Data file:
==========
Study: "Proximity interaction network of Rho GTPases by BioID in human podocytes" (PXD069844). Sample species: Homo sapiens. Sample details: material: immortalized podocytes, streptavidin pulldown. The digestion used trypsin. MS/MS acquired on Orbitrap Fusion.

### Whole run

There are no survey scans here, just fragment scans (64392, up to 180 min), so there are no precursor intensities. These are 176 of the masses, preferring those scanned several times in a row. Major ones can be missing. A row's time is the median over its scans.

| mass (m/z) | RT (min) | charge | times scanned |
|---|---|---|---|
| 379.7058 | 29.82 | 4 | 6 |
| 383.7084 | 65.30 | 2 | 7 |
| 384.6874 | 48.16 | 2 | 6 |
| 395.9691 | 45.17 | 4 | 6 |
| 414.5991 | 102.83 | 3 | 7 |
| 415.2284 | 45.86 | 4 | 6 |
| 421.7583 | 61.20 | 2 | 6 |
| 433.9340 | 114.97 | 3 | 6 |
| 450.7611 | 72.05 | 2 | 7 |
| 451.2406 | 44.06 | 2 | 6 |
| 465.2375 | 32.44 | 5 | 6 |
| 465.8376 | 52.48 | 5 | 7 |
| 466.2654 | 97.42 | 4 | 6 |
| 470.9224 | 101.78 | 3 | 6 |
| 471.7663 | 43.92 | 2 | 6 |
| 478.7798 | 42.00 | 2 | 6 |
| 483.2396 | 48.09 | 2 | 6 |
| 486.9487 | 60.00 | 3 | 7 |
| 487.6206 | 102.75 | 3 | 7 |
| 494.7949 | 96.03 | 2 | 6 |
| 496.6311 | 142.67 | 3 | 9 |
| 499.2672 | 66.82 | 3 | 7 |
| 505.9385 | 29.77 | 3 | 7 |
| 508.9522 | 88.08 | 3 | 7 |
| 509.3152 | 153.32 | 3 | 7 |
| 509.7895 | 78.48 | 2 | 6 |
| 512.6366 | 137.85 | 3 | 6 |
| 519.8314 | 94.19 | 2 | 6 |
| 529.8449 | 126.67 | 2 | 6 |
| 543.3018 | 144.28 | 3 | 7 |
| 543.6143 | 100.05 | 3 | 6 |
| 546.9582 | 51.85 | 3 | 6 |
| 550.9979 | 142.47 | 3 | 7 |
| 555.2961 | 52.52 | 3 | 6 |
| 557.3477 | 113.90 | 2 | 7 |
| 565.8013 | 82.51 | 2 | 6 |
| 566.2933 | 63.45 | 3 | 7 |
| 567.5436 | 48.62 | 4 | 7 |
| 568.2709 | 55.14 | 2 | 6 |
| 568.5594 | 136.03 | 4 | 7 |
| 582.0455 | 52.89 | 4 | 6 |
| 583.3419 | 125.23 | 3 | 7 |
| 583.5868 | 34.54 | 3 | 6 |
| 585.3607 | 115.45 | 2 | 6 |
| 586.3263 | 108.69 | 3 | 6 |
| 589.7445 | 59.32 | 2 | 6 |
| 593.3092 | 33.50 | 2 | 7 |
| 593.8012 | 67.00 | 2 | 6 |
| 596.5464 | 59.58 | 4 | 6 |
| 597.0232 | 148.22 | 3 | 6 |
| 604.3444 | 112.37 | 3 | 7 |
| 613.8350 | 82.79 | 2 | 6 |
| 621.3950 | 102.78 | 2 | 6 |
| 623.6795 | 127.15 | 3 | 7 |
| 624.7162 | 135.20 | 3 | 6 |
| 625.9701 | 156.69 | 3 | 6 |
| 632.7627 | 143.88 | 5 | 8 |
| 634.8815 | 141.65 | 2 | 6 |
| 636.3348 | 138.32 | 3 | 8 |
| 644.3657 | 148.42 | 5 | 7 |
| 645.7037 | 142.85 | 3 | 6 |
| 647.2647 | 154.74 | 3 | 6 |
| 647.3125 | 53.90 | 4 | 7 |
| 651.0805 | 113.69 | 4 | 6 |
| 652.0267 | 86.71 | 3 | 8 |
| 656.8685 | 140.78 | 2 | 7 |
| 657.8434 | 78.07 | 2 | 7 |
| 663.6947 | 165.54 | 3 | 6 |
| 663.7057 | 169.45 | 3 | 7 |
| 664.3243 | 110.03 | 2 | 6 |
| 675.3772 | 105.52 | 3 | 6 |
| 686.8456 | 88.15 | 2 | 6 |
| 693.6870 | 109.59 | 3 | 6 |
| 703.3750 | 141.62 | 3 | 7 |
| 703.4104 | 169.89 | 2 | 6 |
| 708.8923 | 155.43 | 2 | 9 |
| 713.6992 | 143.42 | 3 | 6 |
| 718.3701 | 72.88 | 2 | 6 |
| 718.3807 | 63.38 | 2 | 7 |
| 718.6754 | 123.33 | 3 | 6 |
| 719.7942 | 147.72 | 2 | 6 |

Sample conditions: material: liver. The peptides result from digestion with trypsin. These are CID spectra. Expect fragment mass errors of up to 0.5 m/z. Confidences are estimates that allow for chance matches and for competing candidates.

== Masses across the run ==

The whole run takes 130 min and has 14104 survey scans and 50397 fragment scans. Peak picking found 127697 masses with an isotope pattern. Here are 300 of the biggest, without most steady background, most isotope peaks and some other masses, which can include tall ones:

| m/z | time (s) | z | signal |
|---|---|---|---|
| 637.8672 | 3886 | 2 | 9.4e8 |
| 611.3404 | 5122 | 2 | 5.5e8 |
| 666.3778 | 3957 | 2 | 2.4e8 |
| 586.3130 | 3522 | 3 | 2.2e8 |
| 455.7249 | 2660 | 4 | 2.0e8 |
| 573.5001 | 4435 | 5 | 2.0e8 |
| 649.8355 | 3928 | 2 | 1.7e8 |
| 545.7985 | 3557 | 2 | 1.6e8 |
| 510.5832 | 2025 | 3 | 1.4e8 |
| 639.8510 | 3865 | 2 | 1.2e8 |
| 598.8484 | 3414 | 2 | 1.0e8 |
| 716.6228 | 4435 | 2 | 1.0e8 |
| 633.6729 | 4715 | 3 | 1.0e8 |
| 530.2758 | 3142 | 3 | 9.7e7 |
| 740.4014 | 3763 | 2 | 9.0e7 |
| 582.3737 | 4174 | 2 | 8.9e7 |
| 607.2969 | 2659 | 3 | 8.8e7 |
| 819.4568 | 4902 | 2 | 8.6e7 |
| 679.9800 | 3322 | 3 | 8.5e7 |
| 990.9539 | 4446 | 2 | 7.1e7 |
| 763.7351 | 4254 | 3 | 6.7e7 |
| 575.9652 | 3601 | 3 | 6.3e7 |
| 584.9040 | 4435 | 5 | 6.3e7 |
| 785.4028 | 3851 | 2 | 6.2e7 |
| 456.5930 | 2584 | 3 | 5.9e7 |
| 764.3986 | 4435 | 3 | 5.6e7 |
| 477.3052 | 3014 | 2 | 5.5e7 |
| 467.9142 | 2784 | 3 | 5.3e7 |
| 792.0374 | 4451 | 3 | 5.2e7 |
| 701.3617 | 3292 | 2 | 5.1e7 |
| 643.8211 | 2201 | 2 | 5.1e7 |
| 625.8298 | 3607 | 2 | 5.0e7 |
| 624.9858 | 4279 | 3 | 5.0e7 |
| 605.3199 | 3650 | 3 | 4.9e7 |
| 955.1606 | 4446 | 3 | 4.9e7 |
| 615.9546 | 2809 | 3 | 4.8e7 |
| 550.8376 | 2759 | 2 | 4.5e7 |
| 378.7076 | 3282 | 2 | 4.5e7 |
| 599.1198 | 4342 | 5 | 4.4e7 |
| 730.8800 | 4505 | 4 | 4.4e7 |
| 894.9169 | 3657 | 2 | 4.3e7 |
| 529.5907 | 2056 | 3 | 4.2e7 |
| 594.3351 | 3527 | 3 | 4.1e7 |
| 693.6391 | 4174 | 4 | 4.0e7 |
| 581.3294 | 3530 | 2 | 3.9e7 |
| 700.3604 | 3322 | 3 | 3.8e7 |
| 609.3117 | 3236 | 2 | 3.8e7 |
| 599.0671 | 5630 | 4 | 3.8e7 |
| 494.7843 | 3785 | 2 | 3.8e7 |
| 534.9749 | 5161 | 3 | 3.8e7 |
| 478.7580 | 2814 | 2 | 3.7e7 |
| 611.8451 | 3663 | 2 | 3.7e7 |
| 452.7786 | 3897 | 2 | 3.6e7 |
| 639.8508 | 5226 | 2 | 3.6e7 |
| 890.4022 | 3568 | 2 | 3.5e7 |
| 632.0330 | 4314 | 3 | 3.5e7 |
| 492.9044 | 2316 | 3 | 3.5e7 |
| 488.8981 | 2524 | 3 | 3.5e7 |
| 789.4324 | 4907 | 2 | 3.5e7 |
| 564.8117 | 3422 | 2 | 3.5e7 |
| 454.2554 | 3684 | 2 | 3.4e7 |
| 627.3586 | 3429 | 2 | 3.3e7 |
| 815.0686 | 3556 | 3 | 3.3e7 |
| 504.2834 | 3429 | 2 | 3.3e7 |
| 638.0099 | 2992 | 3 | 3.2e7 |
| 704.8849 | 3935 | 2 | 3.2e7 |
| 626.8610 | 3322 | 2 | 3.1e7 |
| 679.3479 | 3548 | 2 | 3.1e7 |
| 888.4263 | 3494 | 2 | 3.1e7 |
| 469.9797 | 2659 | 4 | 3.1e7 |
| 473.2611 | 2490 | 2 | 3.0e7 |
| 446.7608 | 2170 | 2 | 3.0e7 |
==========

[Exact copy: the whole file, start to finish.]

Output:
Study: "Proximity interaction network of Rho GTPases by BioID in human podocytes" (PXD069844). Sample species: Homo sapiens. Sample details: material: immortalized podocytes, streptavidin pulldown. The digestion used trypsin. MS/MS acquired on Orbitrap Fusion.

### Whole run

There are no survey scans here, just fragment scans (64392, up to 180 min), so there are no precursor intensities. These are 176 of the masses, preferring those scanned several times in a row. Major ones can be missing. A row's time is the median over its scans.

| mass (m/z) | RT (min) | charge | times scanned |
|---|---|---|---|
| 379.7058 | 29.82 | 4 | 6 |
| 383.7084 | 65.30 | 2 | 7 |
| 384.6874 | 48.16 | 2 | 6 |
| 395.9691 | 45.17 | 4 | 6 |
| 414.5991 | 102.83 | 3 | 7 |
| 415.2284 | 45.86 | 4 | 6 |
| 421.7583 | 61.20 | 2 | 6 |
| 433.9340 | 114.97 | 3 | 6 |
| 450.7611 | 72.05 | 2 | 7 |
| 451.2406 | 44.06 | 2 | 6 |
| 465.2375 | 32.44 | 5 | 6 |
| 465.8376 | 52.48 | 5 | 7 |
| 466.2654 | 97.42 | 4 | 6 |
| 470.9224 | 101.78 | 3 | 6 |
| 471.7663 | 43.92 | 2 | 6 |
| 478.7798 | 42.00 | 2 | 6 |
| 483.2396 | 48.09 | 2 | 6 |
| 486.9487 | 60.00 | 3 | 7 |
| 487.6206 | 102.75 | 3 | 7 |
| 494.7949 | 96.03 | 2 | 6 |
| 496.6311 | 142.67 | 3 | 9 |
| 499.2672 | 66.82 | 3 | 7 |
| 505.9385 | 29.77 | 3 | 7 |
| 508.9522 | 88.08 | 3 | 7 |
| 509.3152 | 153.32 | 3 | 7 |
| 509.7895 | 78.48 | 2 | 6 |
| 512.6366 | 137.85 | 3 | 6 |
| 519.8314 | 94.19 | 2 | 6 |
| 529.8449 | 126.67 | 2 | 6 |
| 543.3018 | 144.28 | 3 | 7 |
| 543.6143 | 100.05 | 3 | 6 |
| 546.9582 | 51.85 | 3 | 6 |
| 550.9979 | 142.47 | 3 | 7 |
| 555.2961 | 52.52 | 3 | 6 |
| 557.3477 | 113.90 | 2 | 7 |
| 565.8013 | 82.51 | 2 | 6 |
| 566.2933 | 63.45 | 3 | 7 |
| 567.5436 | 48.62 | 4 | 7 |
| 568.2709 | 55.14 | 2 | 6 |
| 568.5594 | 136.03 | 4 | 7 |
| 582.0455 | 52.89 | 4 | 6 |
| 583.3419 | 125.23 | 3 | 7 |
| 583.5868 | 34.54 | 3 | 6 |
| 585.3607 | 115.45 | 2 | 6 |
| 586.3263 | 108.69 | 3 | 6 |
| 589.7445 | 59.32 | 2 | 6 |
| 593.3092 | 33.50 | 2 | 7 |
| 593.8012 | 67.00 | 2 | 6 |
| 596.5464 | 59.58 | 4 | 6 |
| 597.0232 | 148.22 | 3 | 6 |
| 604.3444 | 112.37 | 3 | 7 |
| 613.8350 | 82.79 | 2 | 6 |
| 621.3950 | 102.78 | 2 | 6 |
| 623.6795 | 127.15 | 3 | 7 |
| 624.7162 | 135.20 | 3 | 6 |
| 625.9701 | 156.69 | 3 | 6 |
| 632.7627 | 143.88 | 5 | 8 |
| 634.8815 | 141.65 | 2 | 6 |
| 636.3348 | 138.32 | 3 | 8 |
| 644.3657 | 148.42 | 5 | 7 |
| 645.7037 | 142.85 | 3 | 6 |
| 647.2647 | 154.74 | 3 | 6 |
| 647.3125 | 53.90 | 4 | 7 |
| 651.0805 | 113.69 | 4 | 6 |
| 652.0267 | 86.71 | 3 | 8 |
| 656.8685 | 140.78 | 2 | 7 |
| 657.8434 | 78.07 | 2 | 7 |
| 663.6947 | 165.54 | 3 | 6 |
| 663.7057 | 169.45 | 3 | 7 |
| 664.3243 | 110.03 | 2 | 6 |
| 675.3772 | 105.52 | 3 | 6 |
| 686.8456 | 88.15 | 2 | 6 |
| 693.6870 | 109.59 | 3 | 6 |
| 703.3750 | 141.62 | 3 | 7 |
| 703.4104 | 169.89 | 2 | 6 |
| 708.8923 | 155.43 | 2 | 9 |
| 713.6992 | 143.42 | 3 | 6 |
| 718.3701 | 72.88 | 2 | 6 |
| 718.3807 | 63.38 | 2 | 7 |
| 718.6754 | 123.33 | 3 | 6 |
| 719.7942 | 147.72 | 2 | 6 |

Sample conditions: material: liver. The peptides result from digestion with trypsin. These are CID spectra. Expect fragment mass errors of up to 0.5 m/z. Confidences are estimates that allow for chance matches and for competing candidates.

== Masses across the run ==

The whole run takes 130 min and has 14104 survey scans and 50397 fragment scans. Peak picking found 127697 masses with an isotope pattern. Here are 300 of the biggest, without most steady background, most isotope peaks and some other masses, which can include tall ones:

| m/z | time (s) | z | signal |
|---|---|---|---|
| 637.8672 | 3886 | 2 | 9.4e8 |
| 611.3404 | 5122 | 2 | 5.5e8 |
| 666.3778 | 3957 | 2 | 2.4e8 |
| 586.3130 | 3522 | 3 | 2.2e8 |
| 455.7249 | 2660 | 4 | 2.0e8 |
| 573.5001 | 4435 | 5 | 2.0e8 |
| 649.8355 | 3928 | 2 | 1.7e8 |
| 545.7985 | 3557 | 2 | 1.6e8 |
| 510.5832 | 2025 | 3 | 1.4e8 |
| 639.8510 | 3865 | 2 | 1.2e8 |
| 598.8484 | 3414 | 2 | 1.0e8 |
| 716.6228 | 4435 | 2 | 1.0e8 |
| 633.6729 | 4715 | 3 | 1.0e8 |
| 530.2758 | 3142 | 3 | 9.7e7 |
| 740.4014 | 3763 | 2 | 9.0e7 |
| 582.3737 | 4174 | 2 | 8.9e7 |
| 607.2969 | 2659 | 3 | 8.8e7 |
| 819.4568 | 4902 | 2 | 8.6e7 |
| 679.9800 | 3322 | 3 | 8.5e7 |
| 990.9539 | 4446 | 2 | 7.1e7 |
| 763.7351 | 4254 | 3 | 6.7e7 |
| 575.9652 | 3601 | 3 | 6.3e7 |
| 584.9040 | 4435 | 5 | 6.3e7 |
| 785.4028 | 3851 | 2 | 6.2e7 |
| 456.5930 | 2584 | 3 | 5.9e7 |
| 764.3986 | 4435 | 3 | 5.6e7 |
| 477.3052 | 3014 | 2 | 5.5e7 |
| 467.9142 | 2784 | 3 | 5.3e7 |
| 792.0374 | 4451 | 3 | 5.2e7 |
| 701.3617 | 3292 | 2 | 5.1e7 |
| 643.8211 | 2201 | 2 | 5.1e7 |
| 625.8298 | 3607 | 2 | 5.0e7 |
| 624.9858 | 4279 | 3 | 5.0e7 |
| 605.3199 | 3650 | 3 | 4.9e7 |
| 955.1606 | 4446 | 3 | 4.9e7 |
| 615.9546 | 2809 | 3 | 4.8e7 |
| 550.8376 | 2759 | 2 | 4.5e7 |
| 378.7076 | 3282 | 2 | 4.5e7 |
| 599.1198 | 4342 | 5 | 4.4e7 |
| 730.8800 | 4505 | 4 | 4.4e7 |
| 894.9169 | 3657 | 2 | 4.3e7 |
| 529.5907 | 2056 | 3 | 4.2e7 |
| 594.3351 | 3527 | 3 | 4.1e7 |
| 693.6391 | 4174 | 4 | 4.0e7 |
| 581.3294 | 3530 | 2 | 3.9e7 |
| 700.3604 | 3322 | 3 | 3.8e7 |
| 609.3117 | 3236 | 2 | 3.8e7 |
| 599.0671 | 5630 | 4 | 3.8e7 |
| 494.7843 | 3785 | 2 | 3.8e7 |
| 534.9749 | 5161 | 3 | 3.8e7 |
| 478.7580 | 2814 | 2 | 3.7e7 |
| 611.8451 | 3663 | 2 | 3.7e7 |
| 452.7786 | 3897 | 2 | 3.6e7 |
| 639.8508 | 5226 | 2 | 3.6e7 |
| 890.4022 | 3568 | 2 | 3.5e7 |
| 632.0330 | 4314 | 3 | 3.5e7 |
| 492.9044 | 2316 | 3 | 3.5e7 |
| 488.8981 | 2524 | 3 | 3.5e7 |
| 789.4324 | 4907 | 2 | 3.5e7 |
| 564.8117 | 3422 | 2 | 3.5e7 |
| 454.2554 | 3684 | 2 | 3.4e7 |
| 627.3586 | 3429 | 2 | 3.3e7 |
| 815.0686 | 3556 | 3 | 3.3e7 |
| 504.2834 | 3429 | 2 | 3.3e7 |
| 638.0099 | 2992 | 3 | 3.2e7 |
| 704.8849 | 3935 | 2 | 3.2e7 |
| 626.8610 | 3322 | 2 | 3.1e7 |
| 679.3479 | 3548 | 2 | 3.1e7 |
| 888.4263 | 3494 | 2 | 3.1e7 |
| 469.9797 | 2659 | 4 | 3.1e7 |
| 473.2611 | 2490 | 2 | 3.0e7 |
| 446.7608 | 2170 | 2 | 3.0e7 |